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Sioux Chiefs - 1908 R.-Lone Bear, American Horse(Ben), Iron Tail, Iron Cloud, Whirlwind


In the spectacular parades of the Great Wild West Shows of old days Buffalo Bill mounted a beautiful white horse lead the procession. Alongside of him, mounted on his pinto pony, rode Flying Hawk in full regal style, carrying his feathered guidon erect and fluttering in the breeze, while his eagle-quill bonnet not only made a fitting crown but dangled below the stirrups of his saddle. Scalp locks decorated his buckskin war-shirt, and beaded moccasins adorned his feet, for this was the becoming dress for, and carried out the dignity of his high office of Chief on gala day affairs.

After the death of the great Scout the old chief travelled with Colonel Miller's 101 Ranch Shows, and for a time with the Sells-Floto Shows, for it was a relief from the hum-drum life in a two-room log cabin in the desolate Bad Lands country. It was during one of his last trips with the big circus that the writer telegraphed to the manager, while stationed at a city in an adjoining state, asking him to put the old chief on the train which would bring him for a few days' visit at the Wigwam, where for many years he had so much enjoyed similar visits. Shortly a reply came. The message read: "Coming. Flying Hawk." The writer's car was there to meet him. Thunderbull, the interpreter, had come with him, for the Chief was ill and they feared to trust him to travel alone. He was driven to a doctor's office for an examination and the physician ordered him to be taken to the hospital, saying he was threatened with pneumonia and must have careful attention. He had been travelling in New England and Canada, and the weather had been cold and wet, which, with the war-dancing, buffalo-chasing and rough-riding, was telling on the health of the old man, now '76. When informed of the doctor's decision, the chief remonstrated; he told of Iron Tail, his old friend, who had been placed in a hospital under exactly similar conditions a dozen years ago, and was sent home in a casket. No, he said, he would not go to the hospital, but wished to go to the Wigwam, where he could be with his friends and those who knew and understood him. At the Wigwam he was at home; he liked the cooking and the sunshine and the open fields and woods, good water, a little sherry wine now and then, and the fresh pure air that was sifted through a mile of green forests seemingly for his benefit. The old man declined all the luxury provided for him in the way of soft mattress, guest-room, bath, rockers and springs, and asked to have the shaggy buffalo robes and blankets put at his disposal on the open veranda. There he made his couch and slept in the starlight, to be wakened by the songbirds and the rising sun peeping from the mountain-tops fifteen miles away. A couple of days of this change to new environment overcame the threatened breakdown, and the Chief showed signs of returning health and vigor. He said he would soon be in the long sleep with Red Cloud and Sitting Bull, and he would now talk about Crazy Horse, and tell all about the Custer fight if the white chief would want it for a paper talk; Thunderbull would help him put it in the white man's words, if the white Chief would write it as he said. For years the old Chief had been importuned by newspaper reporters and by magazine and feature writers to give his own account of what actually took place at the Custer fight, for it was known that he was with Crazy Horse throughout the whole affair and knew more than anyone else about it, but he always declined to be interviewed. Now he was ready to talk, for he had turned over the old ceremonial peace pipe to his friend after fifty years' possession—since Sitting Bull's reign—and he now wished him to have also the history of his life, and the true story of the Custer fight before he went to the last long sleep. And so, on the broad veranda, where the old man could look out into the mountains where the deer and the bears still lived, and where nearby he could see the railroad and highway traffic as overhead roared the airplanes between New York and San Francisco, comfortable chairs and tables, with writing materials, were provided to take down the old Chief's statements exactly as he uttered them in the Lakota dialect and sign language, fully translated by Thunderbull, verified by the chief himself and signed with his thumb-print and by him pronounced "Washta."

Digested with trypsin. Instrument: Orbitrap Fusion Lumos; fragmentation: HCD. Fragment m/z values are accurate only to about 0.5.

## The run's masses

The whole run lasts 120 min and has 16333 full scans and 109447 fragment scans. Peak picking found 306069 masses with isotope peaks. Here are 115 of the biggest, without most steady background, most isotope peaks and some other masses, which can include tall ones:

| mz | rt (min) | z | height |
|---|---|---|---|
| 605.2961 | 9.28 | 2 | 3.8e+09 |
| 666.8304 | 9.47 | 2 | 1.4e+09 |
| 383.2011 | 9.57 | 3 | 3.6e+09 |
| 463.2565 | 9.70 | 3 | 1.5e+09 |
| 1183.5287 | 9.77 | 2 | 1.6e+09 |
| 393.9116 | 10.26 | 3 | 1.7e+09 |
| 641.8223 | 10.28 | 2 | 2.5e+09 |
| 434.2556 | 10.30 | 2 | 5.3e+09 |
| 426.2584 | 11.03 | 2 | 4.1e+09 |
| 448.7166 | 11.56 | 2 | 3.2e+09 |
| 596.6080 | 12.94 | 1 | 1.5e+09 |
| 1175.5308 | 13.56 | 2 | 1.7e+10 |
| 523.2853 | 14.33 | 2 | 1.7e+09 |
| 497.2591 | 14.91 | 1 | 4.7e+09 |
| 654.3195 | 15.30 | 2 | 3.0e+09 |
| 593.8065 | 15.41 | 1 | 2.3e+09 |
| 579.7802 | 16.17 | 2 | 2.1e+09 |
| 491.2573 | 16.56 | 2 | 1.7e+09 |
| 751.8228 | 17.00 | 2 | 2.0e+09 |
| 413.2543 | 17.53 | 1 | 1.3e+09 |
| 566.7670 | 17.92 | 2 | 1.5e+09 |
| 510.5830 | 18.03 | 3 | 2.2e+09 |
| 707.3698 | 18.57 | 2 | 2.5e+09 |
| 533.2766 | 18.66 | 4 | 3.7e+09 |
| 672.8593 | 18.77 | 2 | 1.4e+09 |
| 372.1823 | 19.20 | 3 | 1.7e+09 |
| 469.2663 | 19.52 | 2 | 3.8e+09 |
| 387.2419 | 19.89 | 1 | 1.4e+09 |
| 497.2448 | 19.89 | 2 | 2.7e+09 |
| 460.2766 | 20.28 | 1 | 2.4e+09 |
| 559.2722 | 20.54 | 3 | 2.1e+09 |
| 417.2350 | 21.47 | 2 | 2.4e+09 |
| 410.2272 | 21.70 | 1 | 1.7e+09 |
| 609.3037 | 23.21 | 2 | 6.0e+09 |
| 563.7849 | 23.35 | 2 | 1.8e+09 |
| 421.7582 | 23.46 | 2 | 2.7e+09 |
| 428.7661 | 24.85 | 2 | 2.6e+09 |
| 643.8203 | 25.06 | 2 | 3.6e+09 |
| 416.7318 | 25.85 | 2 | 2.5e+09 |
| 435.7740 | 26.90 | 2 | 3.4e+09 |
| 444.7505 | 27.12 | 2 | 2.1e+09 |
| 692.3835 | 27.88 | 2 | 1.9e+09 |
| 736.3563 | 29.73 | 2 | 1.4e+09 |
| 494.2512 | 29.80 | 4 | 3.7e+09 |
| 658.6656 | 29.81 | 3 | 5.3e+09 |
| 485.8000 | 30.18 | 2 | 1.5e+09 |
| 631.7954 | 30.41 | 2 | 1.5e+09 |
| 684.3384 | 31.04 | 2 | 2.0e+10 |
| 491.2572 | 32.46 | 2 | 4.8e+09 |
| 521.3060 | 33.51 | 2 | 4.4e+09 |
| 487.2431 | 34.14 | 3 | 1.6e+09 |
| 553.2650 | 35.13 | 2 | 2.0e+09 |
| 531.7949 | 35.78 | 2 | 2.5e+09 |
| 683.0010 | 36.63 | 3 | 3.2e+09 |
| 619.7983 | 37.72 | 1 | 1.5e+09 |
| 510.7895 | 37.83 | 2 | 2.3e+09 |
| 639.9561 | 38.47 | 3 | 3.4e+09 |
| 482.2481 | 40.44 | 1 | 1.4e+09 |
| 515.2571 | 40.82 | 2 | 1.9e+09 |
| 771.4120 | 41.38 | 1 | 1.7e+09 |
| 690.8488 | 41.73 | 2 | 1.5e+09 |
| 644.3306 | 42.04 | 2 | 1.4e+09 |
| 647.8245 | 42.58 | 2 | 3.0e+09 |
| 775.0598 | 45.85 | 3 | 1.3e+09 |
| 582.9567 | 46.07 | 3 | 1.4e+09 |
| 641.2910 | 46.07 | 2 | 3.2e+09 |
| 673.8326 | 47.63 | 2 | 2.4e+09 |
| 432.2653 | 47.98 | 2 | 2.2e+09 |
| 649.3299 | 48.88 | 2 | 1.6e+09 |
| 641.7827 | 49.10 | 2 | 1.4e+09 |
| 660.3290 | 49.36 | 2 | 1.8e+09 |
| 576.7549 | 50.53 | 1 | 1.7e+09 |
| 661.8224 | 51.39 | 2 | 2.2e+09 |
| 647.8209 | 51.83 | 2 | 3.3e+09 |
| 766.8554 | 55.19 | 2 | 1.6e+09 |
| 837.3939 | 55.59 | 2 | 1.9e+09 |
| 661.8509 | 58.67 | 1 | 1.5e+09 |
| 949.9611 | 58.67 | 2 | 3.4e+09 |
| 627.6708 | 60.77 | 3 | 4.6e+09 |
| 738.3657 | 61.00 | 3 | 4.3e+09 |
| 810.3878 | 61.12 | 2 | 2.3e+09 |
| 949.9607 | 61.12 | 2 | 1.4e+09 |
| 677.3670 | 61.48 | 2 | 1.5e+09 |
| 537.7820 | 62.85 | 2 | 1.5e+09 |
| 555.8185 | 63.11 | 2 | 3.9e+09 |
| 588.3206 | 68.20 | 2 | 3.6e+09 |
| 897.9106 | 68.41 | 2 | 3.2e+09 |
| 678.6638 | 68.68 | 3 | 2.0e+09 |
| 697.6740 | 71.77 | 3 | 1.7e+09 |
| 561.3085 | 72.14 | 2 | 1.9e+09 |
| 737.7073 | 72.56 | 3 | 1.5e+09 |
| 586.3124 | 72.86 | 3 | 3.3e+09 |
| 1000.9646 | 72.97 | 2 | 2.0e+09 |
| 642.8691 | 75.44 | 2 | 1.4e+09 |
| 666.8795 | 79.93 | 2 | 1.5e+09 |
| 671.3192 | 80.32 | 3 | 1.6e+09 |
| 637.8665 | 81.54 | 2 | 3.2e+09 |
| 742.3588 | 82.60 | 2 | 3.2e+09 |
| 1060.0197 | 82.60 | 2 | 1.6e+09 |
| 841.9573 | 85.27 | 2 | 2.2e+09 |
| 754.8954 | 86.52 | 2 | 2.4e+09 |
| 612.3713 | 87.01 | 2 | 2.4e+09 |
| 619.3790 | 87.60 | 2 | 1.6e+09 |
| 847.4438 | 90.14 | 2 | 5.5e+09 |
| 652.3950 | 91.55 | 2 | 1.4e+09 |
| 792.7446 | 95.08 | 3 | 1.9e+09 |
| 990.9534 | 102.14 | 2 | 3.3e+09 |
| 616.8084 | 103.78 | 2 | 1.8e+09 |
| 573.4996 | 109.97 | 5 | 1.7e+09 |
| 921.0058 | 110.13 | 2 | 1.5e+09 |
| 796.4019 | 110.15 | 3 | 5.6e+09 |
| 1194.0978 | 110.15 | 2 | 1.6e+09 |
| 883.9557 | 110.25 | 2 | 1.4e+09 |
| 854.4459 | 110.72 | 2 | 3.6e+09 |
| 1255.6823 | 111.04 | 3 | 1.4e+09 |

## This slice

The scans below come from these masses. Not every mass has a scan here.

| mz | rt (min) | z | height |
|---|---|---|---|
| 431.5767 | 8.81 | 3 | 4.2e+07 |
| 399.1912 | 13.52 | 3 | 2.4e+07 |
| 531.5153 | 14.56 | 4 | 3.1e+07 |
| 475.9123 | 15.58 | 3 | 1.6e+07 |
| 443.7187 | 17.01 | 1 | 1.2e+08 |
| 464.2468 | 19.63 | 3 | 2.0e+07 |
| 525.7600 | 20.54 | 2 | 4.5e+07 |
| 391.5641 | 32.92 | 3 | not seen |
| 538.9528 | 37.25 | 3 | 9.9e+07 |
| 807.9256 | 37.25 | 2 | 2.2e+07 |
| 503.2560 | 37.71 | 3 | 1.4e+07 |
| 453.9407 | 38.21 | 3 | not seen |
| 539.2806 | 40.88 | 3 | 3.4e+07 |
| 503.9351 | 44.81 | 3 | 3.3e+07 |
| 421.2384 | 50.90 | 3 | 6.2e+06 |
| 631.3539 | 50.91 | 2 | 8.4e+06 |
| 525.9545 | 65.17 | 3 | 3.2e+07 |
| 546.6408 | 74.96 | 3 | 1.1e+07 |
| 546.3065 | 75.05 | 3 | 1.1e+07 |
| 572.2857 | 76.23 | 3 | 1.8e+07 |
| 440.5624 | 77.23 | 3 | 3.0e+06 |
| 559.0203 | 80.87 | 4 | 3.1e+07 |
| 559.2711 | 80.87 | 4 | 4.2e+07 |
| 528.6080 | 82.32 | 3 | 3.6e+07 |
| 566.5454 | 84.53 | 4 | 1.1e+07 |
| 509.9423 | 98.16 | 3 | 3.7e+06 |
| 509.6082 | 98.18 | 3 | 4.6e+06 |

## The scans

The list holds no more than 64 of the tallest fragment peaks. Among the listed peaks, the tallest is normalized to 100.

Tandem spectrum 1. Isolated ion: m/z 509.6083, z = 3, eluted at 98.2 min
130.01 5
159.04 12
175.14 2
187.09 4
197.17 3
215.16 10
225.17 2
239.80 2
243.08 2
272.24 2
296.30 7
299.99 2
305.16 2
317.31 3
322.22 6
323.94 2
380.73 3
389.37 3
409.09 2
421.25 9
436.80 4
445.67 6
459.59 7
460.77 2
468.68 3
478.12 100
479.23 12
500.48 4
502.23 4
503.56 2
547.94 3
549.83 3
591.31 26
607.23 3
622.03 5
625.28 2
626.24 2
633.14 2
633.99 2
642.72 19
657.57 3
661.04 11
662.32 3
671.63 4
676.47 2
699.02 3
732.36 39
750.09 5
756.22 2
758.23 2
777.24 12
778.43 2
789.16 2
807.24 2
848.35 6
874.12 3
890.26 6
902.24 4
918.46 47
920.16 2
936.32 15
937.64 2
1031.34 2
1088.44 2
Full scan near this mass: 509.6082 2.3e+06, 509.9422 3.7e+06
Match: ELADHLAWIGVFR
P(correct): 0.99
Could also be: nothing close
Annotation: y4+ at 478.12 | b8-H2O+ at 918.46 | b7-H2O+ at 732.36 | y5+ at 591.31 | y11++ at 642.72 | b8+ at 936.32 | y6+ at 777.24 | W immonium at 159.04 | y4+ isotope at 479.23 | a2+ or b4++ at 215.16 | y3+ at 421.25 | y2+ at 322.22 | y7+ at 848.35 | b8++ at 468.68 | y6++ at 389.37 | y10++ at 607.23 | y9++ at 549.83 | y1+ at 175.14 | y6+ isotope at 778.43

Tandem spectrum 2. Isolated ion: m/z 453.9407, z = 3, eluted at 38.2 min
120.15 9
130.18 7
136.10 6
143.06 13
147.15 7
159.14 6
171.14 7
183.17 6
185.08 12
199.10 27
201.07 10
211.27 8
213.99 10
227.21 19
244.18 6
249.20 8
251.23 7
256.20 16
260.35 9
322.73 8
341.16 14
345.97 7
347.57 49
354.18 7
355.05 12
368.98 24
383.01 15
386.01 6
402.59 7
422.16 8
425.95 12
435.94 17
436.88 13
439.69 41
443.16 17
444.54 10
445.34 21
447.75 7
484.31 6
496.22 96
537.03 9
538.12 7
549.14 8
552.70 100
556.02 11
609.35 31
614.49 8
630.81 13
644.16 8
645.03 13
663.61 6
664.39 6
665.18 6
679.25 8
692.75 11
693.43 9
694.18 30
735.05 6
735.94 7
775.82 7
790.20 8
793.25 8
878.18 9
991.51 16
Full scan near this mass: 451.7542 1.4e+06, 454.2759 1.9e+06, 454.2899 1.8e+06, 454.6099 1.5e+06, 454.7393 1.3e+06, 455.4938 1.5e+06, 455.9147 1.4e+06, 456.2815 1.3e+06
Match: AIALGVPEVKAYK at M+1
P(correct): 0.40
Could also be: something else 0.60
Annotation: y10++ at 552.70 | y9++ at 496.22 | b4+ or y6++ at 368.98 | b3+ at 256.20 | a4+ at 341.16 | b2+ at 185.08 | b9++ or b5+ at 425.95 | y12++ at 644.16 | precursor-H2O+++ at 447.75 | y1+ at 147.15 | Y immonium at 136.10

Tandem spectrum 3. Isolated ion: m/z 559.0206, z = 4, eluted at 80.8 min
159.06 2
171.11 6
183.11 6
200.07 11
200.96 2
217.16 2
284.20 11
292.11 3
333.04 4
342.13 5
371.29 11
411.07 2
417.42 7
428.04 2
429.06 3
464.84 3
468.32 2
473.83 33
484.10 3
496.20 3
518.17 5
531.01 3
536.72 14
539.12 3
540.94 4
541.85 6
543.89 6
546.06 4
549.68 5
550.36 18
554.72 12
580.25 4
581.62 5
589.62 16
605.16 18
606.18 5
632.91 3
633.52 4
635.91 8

Taken about 1905 by Felix, son of the Chief Flying Hawk, showing Pipe and Pouch sent to the author. Rare picture of the famous old chief taken shortly before his death.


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